Cryogenic fluids have large liquid-to-gas expansion ratios:

  • LN2 is approximately 680 to 1, (based on volume)
  • LHe is approximately 740 to 1
  • LAr is approximately 820 to 1

These ratios mean that any accidental release or overflow of these cryogenic liquids will quickly boil into gas and may create an asphyxiation hazard by displacing the oxygen content of the surrounding area.

  • In the case of LN2, the nitrogen gas generated from malfunctioning equipment or spills will be cold and denser than ambient air. Even well-ventilated lab spaces that have pits or other low-lying (or recessed) areas could have the oxygen displaced by this cold, dense N2 gas.
  • Argon or carbon dioxide also present these heavier-than-air hazards.
  • Large-volume sources used in small laboratory spaces or in poorly ventilated areas increase the asphyxiation hazard. Oxygen monitors may be advisable in some applications.

Ice buildup

The temperatures associated with cryogenic liquids can easily condense moisture from the air and cause the formation of ice. This ice can cause components or systems to malfunction (e.g., can plug vent lines and impede valve operation) or can damage piping systems.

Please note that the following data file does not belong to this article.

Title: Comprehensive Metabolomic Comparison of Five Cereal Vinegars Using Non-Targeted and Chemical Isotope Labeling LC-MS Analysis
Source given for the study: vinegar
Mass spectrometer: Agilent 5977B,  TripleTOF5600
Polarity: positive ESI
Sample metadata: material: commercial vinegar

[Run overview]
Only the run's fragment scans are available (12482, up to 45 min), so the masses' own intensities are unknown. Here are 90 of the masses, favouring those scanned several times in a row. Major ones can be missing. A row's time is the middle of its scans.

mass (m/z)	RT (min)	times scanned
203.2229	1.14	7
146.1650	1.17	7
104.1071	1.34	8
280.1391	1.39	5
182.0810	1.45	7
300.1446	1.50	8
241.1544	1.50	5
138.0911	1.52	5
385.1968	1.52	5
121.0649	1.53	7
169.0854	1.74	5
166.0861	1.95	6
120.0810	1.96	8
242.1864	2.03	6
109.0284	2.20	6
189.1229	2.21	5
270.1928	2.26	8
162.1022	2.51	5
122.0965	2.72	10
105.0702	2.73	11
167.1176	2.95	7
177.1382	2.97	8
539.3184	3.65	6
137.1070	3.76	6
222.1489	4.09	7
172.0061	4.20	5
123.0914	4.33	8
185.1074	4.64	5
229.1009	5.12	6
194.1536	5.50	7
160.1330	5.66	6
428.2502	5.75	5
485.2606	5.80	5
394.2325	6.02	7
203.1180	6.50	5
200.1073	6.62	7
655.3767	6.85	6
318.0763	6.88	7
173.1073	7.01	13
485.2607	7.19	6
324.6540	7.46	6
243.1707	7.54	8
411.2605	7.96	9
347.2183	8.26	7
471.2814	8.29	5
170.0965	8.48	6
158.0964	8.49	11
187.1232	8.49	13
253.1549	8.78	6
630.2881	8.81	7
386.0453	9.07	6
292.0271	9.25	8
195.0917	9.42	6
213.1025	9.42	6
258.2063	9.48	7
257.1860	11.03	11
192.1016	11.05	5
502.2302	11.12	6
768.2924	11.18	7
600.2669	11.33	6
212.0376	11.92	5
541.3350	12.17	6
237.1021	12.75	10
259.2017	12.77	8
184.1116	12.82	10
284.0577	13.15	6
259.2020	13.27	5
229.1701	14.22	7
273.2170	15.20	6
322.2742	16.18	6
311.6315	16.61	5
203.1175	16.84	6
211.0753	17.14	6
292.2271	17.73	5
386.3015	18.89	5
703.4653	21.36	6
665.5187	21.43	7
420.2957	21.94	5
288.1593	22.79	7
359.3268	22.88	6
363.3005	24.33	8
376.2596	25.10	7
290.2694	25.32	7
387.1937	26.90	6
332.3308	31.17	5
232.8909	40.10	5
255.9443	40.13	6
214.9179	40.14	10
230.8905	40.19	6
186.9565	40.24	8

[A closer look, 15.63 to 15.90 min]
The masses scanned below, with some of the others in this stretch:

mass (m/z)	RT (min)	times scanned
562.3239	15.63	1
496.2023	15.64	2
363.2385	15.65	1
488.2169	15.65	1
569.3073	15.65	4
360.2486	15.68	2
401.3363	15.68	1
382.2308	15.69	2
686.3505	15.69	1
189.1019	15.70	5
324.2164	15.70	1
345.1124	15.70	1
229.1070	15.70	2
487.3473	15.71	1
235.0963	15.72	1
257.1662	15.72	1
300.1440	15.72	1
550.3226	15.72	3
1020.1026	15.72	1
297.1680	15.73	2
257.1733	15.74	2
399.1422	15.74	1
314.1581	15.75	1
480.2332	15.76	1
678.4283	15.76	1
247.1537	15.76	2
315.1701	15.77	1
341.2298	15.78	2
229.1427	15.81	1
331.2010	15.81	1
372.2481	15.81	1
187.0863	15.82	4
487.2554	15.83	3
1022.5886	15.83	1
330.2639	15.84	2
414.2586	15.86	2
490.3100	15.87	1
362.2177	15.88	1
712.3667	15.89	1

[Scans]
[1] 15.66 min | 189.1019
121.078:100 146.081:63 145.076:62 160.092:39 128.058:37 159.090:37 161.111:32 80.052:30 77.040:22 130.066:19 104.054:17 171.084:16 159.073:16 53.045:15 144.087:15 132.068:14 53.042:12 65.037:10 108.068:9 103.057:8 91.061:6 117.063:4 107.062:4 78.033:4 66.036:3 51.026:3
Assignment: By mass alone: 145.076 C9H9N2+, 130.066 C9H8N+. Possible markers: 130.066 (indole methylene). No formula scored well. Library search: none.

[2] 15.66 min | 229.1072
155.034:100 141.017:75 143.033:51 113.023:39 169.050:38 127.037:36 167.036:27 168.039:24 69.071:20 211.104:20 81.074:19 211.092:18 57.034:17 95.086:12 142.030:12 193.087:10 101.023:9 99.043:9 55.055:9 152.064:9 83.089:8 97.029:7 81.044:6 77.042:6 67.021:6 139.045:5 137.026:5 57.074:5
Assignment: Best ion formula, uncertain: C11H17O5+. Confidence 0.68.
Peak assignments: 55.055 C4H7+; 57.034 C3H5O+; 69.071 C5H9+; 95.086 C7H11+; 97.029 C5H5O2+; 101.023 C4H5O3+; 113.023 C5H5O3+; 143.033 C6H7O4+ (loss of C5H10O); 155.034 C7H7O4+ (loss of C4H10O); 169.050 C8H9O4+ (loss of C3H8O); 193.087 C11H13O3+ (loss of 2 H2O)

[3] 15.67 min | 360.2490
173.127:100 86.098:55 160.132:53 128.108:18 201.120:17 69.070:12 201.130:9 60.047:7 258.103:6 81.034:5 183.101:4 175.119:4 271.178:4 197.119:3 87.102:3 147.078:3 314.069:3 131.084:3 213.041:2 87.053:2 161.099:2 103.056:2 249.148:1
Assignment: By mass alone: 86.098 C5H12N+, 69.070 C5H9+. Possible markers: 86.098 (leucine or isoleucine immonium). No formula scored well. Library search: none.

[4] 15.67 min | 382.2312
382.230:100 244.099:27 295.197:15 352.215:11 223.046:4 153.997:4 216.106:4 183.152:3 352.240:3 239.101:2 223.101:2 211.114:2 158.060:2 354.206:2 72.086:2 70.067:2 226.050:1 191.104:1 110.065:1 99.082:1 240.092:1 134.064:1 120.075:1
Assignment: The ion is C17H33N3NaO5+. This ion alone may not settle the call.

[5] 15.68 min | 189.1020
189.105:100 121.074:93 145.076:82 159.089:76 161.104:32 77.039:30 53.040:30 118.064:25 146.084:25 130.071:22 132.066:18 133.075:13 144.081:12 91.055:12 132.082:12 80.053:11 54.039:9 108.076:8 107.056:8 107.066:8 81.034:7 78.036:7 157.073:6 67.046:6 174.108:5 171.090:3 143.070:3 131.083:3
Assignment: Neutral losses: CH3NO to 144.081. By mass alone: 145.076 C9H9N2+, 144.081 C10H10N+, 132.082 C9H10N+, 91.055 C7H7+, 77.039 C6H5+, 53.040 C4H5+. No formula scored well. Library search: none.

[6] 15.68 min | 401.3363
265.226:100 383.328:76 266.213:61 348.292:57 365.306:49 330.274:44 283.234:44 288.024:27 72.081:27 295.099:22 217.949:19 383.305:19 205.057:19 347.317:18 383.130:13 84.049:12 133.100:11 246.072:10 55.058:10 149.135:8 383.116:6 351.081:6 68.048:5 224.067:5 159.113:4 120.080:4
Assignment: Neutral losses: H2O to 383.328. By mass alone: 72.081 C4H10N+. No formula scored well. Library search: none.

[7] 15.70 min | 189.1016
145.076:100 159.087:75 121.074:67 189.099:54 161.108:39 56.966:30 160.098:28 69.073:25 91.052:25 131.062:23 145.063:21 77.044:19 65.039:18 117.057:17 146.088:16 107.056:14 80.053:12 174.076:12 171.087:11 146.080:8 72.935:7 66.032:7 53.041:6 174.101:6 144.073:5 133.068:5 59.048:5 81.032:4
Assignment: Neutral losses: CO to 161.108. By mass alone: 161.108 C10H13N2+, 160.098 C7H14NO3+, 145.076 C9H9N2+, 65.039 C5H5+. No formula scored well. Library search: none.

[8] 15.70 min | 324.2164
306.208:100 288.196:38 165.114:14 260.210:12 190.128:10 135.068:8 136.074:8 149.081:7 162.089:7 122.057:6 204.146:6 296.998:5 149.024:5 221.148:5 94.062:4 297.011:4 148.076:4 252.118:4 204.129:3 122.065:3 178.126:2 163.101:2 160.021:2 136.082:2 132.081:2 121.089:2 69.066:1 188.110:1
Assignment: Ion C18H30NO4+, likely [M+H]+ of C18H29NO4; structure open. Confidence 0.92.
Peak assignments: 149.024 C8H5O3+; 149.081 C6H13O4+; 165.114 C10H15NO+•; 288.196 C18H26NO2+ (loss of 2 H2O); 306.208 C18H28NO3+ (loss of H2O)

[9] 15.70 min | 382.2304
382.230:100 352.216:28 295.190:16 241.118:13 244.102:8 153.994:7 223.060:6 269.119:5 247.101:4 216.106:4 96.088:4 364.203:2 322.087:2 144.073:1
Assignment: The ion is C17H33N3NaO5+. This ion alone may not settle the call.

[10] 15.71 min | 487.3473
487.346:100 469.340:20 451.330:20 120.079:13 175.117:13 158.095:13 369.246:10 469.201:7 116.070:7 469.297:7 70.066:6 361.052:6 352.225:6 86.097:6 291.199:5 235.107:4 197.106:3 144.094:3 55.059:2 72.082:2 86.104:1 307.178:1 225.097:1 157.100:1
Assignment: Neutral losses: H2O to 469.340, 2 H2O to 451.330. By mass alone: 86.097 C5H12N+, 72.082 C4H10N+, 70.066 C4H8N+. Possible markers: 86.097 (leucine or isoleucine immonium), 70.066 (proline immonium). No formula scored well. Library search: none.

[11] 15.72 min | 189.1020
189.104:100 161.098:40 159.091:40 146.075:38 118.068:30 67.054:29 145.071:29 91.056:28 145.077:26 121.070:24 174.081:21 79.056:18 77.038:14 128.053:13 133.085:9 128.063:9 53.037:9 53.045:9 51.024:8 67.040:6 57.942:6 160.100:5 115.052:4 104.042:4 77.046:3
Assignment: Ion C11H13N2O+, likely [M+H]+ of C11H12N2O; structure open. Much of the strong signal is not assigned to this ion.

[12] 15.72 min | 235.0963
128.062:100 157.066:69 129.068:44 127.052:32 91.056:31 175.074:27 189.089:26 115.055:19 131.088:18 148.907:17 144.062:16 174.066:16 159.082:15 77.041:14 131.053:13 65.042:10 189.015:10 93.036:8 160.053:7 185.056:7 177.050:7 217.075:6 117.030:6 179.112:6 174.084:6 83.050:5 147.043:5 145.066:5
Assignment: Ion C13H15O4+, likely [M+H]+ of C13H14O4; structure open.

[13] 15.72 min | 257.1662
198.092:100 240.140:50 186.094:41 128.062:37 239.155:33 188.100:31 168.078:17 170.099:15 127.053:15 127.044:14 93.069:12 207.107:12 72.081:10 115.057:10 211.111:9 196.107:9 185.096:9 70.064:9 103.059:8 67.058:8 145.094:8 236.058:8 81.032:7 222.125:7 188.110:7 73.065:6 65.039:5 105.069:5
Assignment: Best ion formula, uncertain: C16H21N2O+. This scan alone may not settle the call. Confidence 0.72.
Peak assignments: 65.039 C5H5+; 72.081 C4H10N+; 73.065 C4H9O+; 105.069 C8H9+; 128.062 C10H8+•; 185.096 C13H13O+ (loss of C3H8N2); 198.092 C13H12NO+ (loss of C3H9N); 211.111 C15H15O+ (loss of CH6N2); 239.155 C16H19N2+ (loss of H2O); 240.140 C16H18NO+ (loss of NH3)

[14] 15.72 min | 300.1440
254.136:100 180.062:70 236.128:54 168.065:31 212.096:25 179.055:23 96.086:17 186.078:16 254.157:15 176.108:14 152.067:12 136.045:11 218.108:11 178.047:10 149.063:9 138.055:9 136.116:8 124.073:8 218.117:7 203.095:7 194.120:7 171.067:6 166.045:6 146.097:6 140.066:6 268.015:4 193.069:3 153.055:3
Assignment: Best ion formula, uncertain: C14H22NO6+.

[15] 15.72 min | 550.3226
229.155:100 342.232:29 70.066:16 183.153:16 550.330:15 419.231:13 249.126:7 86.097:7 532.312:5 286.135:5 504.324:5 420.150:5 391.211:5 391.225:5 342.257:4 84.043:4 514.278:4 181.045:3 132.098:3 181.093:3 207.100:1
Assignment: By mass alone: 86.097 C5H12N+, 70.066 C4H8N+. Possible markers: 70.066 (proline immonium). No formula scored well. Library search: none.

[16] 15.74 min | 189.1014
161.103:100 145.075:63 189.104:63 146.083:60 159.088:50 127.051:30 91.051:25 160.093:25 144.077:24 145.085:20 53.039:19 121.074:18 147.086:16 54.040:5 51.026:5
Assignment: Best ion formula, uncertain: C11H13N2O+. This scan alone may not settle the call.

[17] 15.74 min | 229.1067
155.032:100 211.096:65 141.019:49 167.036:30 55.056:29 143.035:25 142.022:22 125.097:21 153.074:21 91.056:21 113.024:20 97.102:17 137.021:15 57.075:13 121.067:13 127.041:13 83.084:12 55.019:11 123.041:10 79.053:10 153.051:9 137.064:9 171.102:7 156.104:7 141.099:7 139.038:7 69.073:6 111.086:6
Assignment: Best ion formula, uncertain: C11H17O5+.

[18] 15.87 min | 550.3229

• In the case of LHe, air itself can freeze solid and block vent lines.
  • Building exhaust systems that are accidentally cooled to LN2 temperatures can also be damaged by ice formation or the weight of the accumulated ice and the weight of the LN2 itself.
  • The resultant runoff water when the ice melts can also present a hazard.

Materials concerns

The low temperature of cryogenic liquids will adversely affect the properties of some materials, resulting in system or vessel failure. The process for selecting materials to construct vessels and piping systems for cryogen handling must consider the behavior of the materials at cryogenic temperatures.

  • Carbon steels and other metals can become brittle and fracture easily at cryogenic temperatures.
  • Common acceptable materials for construction include metals such as the 300 series stainless steels, some aluminum alloys, and copper or brass.
  • Plastics, such as Tygon® tubing, become brittle and can easily fail in cryogenic applications.
  • Be sure to consult the appropriate references when selecting materials for cryogenic applications.